Bitcoin hits $50,000… again.

Is the greatest Ponzi scheme of all time finally about to start its journey to $100,000?

Or is this the final flourish before it comes crashing down?

By the way, we kid about the Ponzi scheme stuff.

But we know that’s how most folks still think of Bitcoin.

And yet, if you compare Bitcoin with cash, it’s fair to say that in terms of trust, Bitcoin is far more trustworthy. Not only that, but it has greater faith in it than any government-issued currency on Earth.

We’ll explain why. First, today’s market action…

Market Data

The S&P 500 closed down 0.1% to end the day at 5,021.87… the NASDAQ fell 0.3% to close at 15,942.54.

In commodities, West Texas Intermediate crude oil trades at $77.07, up 56 cents…

Gold is $2,033 per troy ounce, down $6…

And bitcoin is $50,129, up $2,540 since Friday.

Now, back to our story…

“The Bitcoin Story Has Only Just Begun”

To begin with, we’ll make one thing clear: your editor is not a Bitcoin bull. We don’t understand the technology behind it. We don’t understand cryptos as a whole.

It’s all foreign to us.

So whether Bitcoin goes to $100,000 or zero, we couldn’t care less.

But we do understand that other people understand it. And we’ve always found the pro-Bitcoin arguments to be more thoughtful and logical than the anti-Bitcoin arguments.

To show our bone fides on this matter, for a bit of fun, we thought we would share some research with you that we co-authored with one of our current Bitcoin experts, Sam Volkering.

We wrote this back in August 2013, still a while before the Bitcoin craze really took off. It’s somewhat embarrassing to read it now, but what the heck?

Here goes (note the prevailing Bitcoin price at the time!):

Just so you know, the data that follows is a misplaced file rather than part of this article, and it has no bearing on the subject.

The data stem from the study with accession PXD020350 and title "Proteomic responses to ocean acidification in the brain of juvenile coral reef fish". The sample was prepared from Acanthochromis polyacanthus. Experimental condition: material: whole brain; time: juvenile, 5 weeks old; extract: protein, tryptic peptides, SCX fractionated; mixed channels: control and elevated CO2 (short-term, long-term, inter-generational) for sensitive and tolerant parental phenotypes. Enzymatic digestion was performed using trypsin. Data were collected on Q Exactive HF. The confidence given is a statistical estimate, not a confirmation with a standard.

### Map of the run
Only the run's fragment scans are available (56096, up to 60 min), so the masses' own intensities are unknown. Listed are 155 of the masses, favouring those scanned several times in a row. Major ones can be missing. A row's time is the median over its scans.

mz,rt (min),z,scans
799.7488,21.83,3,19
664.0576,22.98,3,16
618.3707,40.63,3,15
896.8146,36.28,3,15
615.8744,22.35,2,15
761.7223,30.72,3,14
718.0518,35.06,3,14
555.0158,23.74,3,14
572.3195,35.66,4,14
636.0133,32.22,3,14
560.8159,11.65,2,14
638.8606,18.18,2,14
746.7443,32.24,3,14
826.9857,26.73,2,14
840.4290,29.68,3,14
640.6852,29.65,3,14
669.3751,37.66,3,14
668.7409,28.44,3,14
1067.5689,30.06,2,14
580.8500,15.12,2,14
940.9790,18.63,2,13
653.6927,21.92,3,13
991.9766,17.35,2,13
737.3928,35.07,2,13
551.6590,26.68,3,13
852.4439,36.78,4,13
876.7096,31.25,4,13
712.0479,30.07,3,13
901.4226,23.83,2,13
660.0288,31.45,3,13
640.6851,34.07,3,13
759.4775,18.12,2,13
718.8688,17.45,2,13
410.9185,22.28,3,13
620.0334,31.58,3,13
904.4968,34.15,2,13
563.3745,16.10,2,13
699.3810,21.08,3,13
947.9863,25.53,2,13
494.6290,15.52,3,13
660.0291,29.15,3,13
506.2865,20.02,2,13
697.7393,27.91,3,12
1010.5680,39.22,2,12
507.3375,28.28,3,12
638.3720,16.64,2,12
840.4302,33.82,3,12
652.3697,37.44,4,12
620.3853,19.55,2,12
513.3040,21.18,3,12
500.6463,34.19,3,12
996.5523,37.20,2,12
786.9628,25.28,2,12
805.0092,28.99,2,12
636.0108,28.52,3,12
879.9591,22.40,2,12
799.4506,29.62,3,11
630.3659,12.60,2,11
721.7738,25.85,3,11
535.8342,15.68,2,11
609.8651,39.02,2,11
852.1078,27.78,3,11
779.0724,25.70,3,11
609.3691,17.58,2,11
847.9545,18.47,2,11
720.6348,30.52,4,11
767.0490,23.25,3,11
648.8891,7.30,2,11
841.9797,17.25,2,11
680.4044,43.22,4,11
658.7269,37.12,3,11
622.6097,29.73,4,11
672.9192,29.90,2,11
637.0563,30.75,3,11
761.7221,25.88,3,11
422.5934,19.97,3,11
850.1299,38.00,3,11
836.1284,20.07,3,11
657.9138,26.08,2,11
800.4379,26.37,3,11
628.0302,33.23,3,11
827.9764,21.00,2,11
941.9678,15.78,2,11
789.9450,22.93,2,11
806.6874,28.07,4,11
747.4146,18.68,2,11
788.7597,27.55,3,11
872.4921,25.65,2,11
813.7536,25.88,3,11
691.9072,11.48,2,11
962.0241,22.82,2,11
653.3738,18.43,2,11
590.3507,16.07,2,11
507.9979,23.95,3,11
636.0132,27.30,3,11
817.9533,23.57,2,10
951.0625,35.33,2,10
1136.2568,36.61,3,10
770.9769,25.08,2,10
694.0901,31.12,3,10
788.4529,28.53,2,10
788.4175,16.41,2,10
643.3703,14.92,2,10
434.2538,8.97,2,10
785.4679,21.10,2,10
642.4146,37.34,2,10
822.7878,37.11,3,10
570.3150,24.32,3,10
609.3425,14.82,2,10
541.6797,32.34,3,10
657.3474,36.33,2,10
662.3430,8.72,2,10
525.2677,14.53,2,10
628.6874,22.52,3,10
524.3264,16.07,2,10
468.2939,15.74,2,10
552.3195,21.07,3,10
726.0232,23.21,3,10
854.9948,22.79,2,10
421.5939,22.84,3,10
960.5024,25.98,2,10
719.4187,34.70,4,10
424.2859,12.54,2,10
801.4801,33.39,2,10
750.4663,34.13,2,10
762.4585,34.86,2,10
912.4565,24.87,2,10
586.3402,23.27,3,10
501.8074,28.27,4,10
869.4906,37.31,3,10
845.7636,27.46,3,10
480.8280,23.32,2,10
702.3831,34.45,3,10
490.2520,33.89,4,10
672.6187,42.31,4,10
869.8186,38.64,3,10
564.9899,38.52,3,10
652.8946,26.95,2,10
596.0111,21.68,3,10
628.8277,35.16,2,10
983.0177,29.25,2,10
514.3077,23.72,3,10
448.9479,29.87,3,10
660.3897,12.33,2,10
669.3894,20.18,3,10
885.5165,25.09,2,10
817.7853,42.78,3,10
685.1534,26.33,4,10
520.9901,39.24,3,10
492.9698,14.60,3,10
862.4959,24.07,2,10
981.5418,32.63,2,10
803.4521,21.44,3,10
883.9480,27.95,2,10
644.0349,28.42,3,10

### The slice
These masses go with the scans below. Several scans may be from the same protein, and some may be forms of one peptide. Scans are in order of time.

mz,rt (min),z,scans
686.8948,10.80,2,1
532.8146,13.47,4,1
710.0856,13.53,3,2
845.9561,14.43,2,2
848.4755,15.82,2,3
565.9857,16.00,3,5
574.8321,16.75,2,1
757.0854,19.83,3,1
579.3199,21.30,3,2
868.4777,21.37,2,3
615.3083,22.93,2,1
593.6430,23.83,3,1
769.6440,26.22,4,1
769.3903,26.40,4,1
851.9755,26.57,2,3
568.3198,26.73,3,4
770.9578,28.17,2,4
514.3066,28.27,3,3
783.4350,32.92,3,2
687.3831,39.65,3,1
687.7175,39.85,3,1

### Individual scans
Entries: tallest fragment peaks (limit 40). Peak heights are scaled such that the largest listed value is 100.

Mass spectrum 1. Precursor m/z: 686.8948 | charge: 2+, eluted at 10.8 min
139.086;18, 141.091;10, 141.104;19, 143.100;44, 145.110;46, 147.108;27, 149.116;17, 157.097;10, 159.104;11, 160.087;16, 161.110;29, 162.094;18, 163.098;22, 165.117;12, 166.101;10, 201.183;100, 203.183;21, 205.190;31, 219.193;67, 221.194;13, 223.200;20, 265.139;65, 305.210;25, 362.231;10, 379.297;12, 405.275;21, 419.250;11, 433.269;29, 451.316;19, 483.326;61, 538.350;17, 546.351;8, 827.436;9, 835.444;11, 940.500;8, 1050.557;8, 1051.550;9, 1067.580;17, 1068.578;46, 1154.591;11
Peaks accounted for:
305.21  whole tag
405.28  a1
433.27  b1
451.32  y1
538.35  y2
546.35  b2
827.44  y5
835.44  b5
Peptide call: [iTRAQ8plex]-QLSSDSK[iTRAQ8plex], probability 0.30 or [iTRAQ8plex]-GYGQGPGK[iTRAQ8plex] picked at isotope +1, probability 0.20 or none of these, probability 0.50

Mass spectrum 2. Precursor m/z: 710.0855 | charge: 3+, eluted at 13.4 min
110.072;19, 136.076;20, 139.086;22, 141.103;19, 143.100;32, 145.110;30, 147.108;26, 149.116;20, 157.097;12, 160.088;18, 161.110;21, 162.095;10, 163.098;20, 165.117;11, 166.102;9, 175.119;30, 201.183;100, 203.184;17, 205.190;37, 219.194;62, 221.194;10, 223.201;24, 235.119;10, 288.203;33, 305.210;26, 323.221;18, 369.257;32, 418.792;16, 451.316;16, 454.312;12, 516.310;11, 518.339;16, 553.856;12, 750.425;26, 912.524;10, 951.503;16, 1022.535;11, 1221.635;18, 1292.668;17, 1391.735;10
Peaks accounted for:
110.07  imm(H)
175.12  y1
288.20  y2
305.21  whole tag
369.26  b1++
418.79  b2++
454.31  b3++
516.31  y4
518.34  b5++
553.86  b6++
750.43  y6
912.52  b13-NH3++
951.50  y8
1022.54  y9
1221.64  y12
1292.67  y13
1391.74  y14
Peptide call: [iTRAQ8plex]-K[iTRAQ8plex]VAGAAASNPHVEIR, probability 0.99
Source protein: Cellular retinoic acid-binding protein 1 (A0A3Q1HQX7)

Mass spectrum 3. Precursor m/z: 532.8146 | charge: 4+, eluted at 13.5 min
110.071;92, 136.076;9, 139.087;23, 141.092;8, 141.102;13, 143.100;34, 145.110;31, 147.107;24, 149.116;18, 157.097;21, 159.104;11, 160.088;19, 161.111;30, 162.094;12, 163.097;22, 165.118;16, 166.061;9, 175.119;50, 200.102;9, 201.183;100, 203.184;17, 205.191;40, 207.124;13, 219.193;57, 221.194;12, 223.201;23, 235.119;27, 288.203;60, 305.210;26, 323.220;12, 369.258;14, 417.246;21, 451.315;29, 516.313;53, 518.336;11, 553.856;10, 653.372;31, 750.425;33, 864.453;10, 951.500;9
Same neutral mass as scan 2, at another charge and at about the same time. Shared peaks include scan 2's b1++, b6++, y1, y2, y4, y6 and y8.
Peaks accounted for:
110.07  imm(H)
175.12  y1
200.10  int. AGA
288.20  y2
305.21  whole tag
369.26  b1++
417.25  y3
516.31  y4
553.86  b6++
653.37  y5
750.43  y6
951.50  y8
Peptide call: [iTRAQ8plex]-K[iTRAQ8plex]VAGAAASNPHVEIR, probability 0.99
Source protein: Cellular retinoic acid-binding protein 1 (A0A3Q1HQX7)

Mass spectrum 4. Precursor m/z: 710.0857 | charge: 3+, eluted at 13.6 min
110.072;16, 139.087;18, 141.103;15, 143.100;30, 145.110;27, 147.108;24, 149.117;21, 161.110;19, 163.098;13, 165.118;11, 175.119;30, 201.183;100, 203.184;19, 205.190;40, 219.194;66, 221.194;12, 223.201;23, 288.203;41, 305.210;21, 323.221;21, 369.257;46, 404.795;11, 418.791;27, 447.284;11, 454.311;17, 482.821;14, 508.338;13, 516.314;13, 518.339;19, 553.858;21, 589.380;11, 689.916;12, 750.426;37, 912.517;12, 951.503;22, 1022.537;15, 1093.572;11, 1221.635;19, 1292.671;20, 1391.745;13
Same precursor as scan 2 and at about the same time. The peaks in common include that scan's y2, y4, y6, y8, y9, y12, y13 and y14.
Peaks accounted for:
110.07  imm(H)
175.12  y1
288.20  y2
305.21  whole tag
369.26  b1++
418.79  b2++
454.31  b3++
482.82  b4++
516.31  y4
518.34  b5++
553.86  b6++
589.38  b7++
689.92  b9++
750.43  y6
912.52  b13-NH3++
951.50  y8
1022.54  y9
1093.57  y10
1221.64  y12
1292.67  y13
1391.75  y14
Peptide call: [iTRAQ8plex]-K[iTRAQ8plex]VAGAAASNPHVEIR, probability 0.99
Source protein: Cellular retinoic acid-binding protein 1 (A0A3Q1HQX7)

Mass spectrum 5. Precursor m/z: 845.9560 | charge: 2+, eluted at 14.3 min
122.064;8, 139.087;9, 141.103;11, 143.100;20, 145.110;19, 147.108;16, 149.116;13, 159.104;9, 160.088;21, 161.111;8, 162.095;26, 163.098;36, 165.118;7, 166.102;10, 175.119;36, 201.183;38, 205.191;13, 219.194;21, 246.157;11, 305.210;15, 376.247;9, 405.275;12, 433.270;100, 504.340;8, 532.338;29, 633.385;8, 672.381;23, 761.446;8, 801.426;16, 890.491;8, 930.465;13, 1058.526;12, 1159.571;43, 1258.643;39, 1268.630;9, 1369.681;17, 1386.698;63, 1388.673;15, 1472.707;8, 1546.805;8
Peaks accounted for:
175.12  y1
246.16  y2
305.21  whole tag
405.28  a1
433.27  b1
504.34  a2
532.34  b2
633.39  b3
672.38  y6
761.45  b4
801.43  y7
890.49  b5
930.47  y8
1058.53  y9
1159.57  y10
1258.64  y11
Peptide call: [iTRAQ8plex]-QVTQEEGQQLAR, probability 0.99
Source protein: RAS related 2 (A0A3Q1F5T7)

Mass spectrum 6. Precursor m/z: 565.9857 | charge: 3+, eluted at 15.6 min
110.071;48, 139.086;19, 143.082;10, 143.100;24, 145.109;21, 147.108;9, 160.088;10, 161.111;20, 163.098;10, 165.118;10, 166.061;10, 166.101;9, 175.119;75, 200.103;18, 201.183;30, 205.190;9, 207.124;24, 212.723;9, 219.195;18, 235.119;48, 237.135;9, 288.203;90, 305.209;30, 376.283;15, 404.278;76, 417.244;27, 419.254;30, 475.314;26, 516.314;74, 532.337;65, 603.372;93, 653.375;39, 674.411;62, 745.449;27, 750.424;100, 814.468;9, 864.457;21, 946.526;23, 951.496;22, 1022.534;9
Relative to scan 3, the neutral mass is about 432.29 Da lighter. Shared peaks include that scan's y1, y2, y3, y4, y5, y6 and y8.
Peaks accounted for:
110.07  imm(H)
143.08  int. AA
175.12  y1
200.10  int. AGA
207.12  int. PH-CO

Bitcoins are a completely anonymous digital currency. They exist solely online. They are (currently) ‘created’ in blocks of 25 coins by an extremely complex mathematical problem. One way to get Bitcoins is to ‘mine’ them. And by ‘mine’ I mean use a powerful computer to solve the mathematical problem.

If you solve the problem and the Bitcoin community agrees you have done so, your reward is a block of Bitcoins, so 25 coins. These coins are then yours to keep, use, or sell. The mathematical problem that ‘creates’ Bitcoins is designed to get exponentially harder each time the problem is solved. Only 21 million Bitcoins will ever exist. Currently, just 11.5 million have been ‘mined’. And when all 21 million are in circulation… that’s it, no more Bitcoins will be available.

Bitcoins have been around since 2009 and infamously gained mainstream attention via the illegal drug website Silk Road. They shot up from literally 1 US cent to USD$30 in the space of a couple of months. They then crashed back to USD$3 when a number of Bitcoin sites and Bitcoin holders were hacked and their Bitcoins stolen. The problem is Bitcoins are anonymous, so the ‘hackees’ had no way of finding, tracing, or getting back their stolen Bitcoins.

Since that time the Bitcoin price has been on a steady march upward. In January this year, the price of one Bitcoin was floating around the USD$15 mark, now you can get one Bitcoin for about USD$105.

Bitcoins are independent too. There is no government regulation or bank interference. The overriding supervision of the currency is by the Bitcoin Peer-to-Peer (P2P) community.

Aside from ‘mining’ for coins, the only other way to get Bitcoins is to buy them on a Bitcoin exchange. The biggest exchange is MtGox. MtGox handles Bitcoin transactions in a variety of denominations, UDS, GBP, AUD, EUR, and JPY amongst others. But by far the biggest volumes go through the USD exchange.

Beware! Bitcoin prices are volatile, intraday swings of 10%–20% aren’t uncommon. And you’re a sitting duck for hackers if you don’t have cyber security. But all risks aside, the Bitcoin story has only just begun.

If only your editor had really understood what the whole thing was about… maybe we could have bought some for $105!

Aside from that, you’ll note we mention the Mt. Gox exchange. It wasn’t even a year after we wrote our essay that Mt. Gox shut operations after the loss of hundreds of thousands of Bitcoin due to fraud on the exchange.

One of the common claims that anti-Bitcoiners will make is that it doesn’t have any “intrinsic value.” That it doesn’t have earnings… it doesn’t generate an income… there are no business cash flows from it.

They say the only reason people buy it and hold it is because they hope to sell it for a higher price at a later date.